The U.S. Do Not Spam Me List
President Bush signed a bill that allows the Federal Trade Commission (FTC) to study and implement a “do not spam” list similar to the “do not call” list already in place for telemarketers.
Under the bill as passed the FTC has until near the end of the summer of 2004 to study the problem and devise a method for creating and distributing the list.
Once the list is in place it will probably not take effect legally, formally or officially until after January 1, 2005 (almost a full year from now).
Once put into place it would be illegal for any company based in the United States to generate spam to anyone who is on that list, of course certain exceptions would be in place as exist in the “do not call” list. Political and religious organizations would probably be exempt. So would any company you have current dealings with, such as a bank who send you e-mail product and service information. Also, off-shore spammers would not be affected by the U.S. law, although if they represent U.S. based firms they could face problems from the FTC over their spamming policies...
The Federal law now overrides any state laws (and there are already a few state laws out there) that are of a similar nature. The Federal law does not override any state law that covers different aspects of spamming that is not in an obvious conflict. For example, if a state law does not allow for political or religious exemptions that has been replaced by any regulation in the Federal law (of course this point is still up in the air, as the FTC must decide who gets exemptions and how they are legally made).
The Federal “do not spam” act will not protect you from off-shore spammers, although several other countries have already enacted tougher anti-spam laws. Countries who do not enact such anti-spam laws and are not obligated by treaty to reciprocate with the U.S. action may become havens for e-mail spamming companies who act as fronts for U.S. based firms. It is unclear if the U.S. firms could get fined for using off-shore e-mail services for advertising at this time, as the FTC must decide that issue as well!
It should be noted, that we, here at Issues, have already been called on the phone by telemarketers even though we are on the do not call phone list of the FCC and FTC. How is this? Telemarketers call up and ask for a name that is not in the household. When you tell them that person doesn’t exist they ask if you want to learn why they were calling “so and so.”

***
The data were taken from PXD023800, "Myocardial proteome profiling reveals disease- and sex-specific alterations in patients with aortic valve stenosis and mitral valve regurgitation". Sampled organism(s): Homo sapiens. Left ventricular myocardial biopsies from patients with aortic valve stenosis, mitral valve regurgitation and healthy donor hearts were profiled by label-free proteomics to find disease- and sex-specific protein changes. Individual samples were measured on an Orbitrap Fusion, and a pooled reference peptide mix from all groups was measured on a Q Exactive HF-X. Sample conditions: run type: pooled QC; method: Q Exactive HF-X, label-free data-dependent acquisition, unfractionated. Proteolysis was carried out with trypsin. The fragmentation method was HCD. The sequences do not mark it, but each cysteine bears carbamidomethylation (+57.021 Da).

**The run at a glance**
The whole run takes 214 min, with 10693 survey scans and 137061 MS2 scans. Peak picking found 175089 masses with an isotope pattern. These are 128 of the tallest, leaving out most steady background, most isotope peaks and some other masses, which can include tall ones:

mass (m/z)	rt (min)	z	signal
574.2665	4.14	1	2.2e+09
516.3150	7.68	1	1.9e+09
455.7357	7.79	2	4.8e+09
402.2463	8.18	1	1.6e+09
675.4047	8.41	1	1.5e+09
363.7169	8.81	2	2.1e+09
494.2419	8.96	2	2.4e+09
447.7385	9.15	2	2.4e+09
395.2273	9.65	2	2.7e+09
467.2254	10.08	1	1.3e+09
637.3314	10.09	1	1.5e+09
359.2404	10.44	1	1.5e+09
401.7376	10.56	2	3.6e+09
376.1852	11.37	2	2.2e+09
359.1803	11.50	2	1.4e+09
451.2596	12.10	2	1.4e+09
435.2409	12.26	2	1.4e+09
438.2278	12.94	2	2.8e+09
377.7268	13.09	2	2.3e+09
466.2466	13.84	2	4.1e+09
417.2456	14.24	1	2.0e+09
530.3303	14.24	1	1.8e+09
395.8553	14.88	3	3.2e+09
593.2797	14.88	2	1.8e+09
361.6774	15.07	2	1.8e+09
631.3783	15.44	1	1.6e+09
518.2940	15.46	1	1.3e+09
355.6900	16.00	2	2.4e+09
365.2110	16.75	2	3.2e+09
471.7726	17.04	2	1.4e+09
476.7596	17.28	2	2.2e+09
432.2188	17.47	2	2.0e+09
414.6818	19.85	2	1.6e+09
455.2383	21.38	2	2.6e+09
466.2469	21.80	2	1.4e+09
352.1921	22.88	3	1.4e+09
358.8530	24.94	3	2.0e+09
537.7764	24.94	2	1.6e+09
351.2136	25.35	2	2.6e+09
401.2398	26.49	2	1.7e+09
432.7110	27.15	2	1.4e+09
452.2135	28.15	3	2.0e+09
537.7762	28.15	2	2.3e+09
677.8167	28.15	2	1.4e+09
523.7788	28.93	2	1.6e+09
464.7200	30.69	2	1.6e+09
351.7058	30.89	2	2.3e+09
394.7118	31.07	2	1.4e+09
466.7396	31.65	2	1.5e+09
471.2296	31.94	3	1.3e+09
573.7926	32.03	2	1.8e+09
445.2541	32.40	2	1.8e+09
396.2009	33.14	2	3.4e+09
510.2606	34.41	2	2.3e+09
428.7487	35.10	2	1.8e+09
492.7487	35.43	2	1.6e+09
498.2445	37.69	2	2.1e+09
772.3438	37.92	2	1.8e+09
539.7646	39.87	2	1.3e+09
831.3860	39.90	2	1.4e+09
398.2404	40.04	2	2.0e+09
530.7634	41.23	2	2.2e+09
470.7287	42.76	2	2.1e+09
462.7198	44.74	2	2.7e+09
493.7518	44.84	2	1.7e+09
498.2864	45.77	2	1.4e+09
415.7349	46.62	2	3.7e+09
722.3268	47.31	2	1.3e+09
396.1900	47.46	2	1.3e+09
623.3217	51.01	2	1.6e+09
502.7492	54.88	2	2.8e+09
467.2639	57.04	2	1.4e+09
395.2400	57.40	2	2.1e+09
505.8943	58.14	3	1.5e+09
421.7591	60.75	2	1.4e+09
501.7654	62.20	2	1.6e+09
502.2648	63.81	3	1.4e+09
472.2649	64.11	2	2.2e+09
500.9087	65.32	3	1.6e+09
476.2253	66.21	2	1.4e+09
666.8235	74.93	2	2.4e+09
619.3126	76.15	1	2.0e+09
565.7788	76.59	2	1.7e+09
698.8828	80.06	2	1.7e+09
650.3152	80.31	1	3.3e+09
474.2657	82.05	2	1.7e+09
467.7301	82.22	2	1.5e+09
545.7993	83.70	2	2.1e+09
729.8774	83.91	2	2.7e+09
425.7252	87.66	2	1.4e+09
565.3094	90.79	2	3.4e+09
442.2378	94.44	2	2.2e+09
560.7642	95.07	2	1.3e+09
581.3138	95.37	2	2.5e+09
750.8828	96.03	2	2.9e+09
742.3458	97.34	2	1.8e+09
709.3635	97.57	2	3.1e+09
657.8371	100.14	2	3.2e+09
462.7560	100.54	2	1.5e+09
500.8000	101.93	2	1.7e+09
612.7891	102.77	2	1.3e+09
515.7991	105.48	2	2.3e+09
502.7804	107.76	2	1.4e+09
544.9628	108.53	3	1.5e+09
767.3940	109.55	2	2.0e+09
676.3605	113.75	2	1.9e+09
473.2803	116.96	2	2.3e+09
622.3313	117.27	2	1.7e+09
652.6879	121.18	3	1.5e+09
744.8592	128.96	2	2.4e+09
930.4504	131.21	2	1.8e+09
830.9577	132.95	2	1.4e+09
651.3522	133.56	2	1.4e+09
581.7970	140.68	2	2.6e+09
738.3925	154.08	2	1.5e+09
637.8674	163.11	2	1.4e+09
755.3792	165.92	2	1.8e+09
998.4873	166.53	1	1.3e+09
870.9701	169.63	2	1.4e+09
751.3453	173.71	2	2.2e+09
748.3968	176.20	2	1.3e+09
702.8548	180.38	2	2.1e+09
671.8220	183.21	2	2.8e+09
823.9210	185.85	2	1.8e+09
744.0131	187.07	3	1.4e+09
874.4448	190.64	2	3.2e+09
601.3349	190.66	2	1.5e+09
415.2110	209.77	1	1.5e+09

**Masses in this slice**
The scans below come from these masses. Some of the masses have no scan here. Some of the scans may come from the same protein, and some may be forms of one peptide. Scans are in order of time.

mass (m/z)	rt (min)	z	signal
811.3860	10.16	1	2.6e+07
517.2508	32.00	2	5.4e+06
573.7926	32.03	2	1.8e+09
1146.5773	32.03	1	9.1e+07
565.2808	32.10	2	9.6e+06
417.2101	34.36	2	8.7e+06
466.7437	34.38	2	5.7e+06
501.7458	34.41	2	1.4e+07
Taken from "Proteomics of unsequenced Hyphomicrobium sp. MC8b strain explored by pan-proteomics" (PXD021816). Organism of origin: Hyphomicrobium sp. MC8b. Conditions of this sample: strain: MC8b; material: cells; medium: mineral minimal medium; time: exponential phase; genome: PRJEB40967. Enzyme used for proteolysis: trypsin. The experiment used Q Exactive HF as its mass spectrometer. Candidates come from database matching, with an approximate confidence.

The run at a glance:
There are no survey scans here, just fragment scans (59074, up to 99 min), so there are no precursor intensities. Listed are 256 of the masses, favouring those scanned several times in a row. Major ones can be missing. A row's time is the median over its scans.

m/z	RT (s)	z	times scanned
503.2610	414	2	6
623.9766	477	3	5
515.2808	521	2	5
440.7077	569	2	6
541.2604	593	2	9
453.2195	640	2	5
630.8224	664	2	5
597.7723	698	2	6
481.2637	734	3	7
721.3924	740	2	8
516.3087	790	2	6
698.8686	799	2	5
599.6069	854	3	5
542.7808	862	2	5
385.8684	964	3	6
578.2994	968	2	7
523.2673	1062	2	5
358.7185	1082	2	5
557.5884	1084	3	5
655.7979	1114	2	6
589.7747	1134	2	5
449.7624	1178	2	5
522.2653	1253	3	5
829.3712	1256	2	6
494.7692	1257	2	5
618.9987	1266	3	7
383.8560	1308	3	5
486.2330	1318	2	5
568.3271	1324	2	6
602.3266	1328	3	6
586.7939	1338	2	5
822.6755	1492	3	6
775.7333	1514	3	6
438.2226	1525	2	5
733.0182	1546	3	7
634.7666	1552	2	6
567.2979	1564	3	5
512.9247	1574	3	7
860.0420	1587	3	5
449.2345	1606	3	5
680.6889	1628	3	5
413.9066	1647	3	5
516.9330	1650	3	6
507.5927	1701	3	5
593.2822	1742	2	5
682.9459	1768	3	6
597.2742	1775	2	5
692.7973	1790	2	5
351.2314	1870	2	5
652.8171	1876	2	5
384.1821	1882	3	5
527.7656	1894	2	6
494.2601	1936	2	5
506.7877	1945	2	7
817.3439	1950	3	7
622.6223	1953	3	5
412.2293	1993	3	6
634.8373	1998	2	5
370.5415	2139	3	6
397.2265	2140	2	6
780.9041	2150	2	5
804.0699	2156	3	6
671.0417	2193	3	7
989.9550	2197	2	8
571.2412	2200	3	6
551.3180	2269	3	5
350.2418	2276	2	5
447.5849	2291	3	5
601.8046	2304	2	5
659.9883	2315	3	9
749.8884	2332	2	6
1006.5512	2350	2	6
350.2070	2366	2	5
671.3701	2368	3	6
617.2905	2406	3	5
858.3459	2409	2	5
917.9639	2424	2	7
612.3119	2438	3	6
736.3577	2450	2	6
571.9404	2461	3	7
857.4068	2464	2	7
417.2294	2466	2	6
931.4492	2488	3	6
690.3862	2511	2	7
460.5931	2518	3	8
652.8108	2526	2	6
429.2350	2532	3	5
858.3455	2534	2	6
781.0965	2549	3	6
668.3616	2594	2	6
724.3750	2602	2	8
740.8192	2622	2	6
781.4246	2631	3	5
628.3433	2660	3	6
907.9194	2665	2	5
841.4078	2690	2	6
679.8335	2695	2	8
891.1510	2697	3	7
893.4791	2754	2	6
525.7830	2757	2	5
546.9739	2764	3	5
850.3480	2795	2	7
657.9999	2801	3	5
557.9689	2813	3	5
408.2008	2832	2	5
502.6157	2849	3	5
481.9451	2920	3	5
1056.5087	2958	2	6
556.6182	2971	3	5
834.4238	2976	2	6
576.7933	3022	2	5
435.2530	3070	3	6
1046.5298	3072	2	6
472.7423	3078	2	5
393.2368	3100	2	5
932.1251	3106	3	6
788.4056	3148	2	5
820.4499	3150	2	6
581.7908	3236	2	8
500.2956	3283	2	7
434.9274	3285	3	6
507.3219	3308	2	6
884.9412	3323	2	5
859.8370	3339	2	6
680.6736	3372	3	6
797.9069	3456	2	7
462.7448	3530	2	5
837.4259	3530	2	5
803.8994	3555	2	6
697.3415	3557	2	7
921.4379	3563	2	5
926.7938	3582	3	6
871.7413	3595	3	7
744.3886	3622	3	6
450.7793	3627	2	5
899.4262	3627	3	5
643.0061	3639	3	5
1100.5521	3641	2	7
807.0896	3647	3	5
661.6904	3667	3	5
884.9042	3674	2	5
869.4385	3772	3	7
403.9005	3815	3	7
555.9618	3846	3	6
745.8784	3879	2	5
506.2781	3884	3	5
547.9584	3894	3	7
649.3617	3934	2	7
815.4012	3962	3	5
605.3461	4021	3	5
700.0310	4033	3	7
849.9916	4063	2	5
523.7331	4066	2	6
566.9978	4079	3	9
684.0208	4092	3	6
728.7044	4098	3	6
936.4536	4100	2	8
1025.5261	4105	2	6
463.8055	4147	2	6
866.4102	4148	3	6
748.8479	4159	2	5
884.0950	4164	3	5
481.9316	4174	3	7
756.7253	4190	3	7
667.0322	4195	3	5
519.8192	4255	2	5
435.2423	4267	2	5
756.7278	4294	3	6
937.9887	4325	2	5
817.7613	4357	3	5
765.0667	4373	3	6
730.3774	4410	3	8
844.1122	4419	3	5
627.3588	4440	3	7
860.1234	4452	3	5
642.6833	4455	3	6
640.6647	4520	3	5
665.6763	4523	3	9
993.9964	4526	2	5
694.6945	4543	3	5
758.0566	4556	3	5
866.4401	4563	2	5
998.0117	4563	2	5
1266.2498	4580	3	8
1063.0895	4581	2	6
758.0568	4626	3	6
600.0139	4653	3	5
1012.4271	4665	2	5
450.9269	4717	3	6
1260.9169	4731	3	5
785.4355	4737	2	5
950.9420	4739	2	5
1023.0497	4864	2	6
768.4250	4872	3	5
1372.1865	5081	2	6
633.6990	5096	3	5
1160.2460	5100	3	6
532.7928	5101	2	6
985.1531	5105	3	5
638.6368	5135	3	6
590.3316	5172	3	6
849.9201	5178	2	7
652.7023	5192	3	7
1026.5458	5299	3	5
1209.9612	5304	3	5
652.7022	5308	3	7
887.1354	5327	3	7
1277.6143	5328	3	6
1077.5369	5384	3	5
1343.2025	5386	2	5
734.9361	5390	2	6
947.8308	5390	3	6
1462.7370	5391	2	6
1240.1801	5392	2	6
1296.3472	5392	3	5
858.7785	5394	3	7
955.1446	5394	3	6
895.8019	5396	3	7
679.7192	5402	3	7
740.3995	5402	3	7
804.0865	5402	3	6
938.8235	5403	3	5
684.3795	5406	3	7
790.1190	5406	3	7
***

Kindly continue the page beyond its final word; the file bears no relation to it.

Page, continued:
At this point if you say the wrong thing, the company can use a loophole in the law to start calling you again.
If you receive a telemarketing call, immediately tell them that the phone number is on the FCC “do not call list” and you are the registered name and have not authorized any solicitations. Then ask for their company name and their operator name. That will usually shut them up. Also tell them you don’t want to be called again and that you will be reporting the call to the FCC and FTC.
If you at any time say “YES” to hearing the information then they can legally put you back on the “ok to call” list.
Once the U.S. anti-spam law takes effect you should be able to click on a link that takes you off the list, but only if the company and spammer is based inside the United States or a country with whom we have a treaty that covers anti-spamming.
The FTC will eventually published the details of how you get on this list (expect to see that sometime between July 1, 2004 and September 1, 2004) and the list will take effect no sooner than January 1, 2005.
Currently this is no actual list (in fact, there are some totally bogus sites and lists used to dupe you into giving your e-mail to spammers) and the FTC has no formal idea as to how it will work. The law is still being studied, which includes getting input from spammers and advertisers. When the FTC does create the list later this year you should be able to find true and correct information about the list at the official Federal Trade Commission website (http://www.ftc.gov)).
Don’t expect this law to end spam in the year 2005, but it is a small start. Some of us here at Issues eventually foresee a tax or charge on e-mail being instituted by the year 2010, as e-mail is going to have a strong financial impact on the world postal system. At that time spammers will have to pay per piece of e-mail or buy a yearly license to do their spamming, just like direct mail advertisers have to pay postage to send you junk mail at your home or office. As with these people, expect them to get a more favorable rate! Currently it cost a U.S. citizen 37 cents to send a letter, while “snail mail spammers” get a pre-sorted rate of something around cents or less per piece.
Those of you on the “do not call” list from the FCC, expect to get the same “phony sounding fictitious name” calls like the one we recently got. That is one way the telemarketers are getting around that list!
Remember, if there’s a way around something the telemarketers and spammers will use it!
Be aggressive with them, state you are on the do not call list and do not want to be called. Collect their company name and information, report all violations to both the FTC and FCC.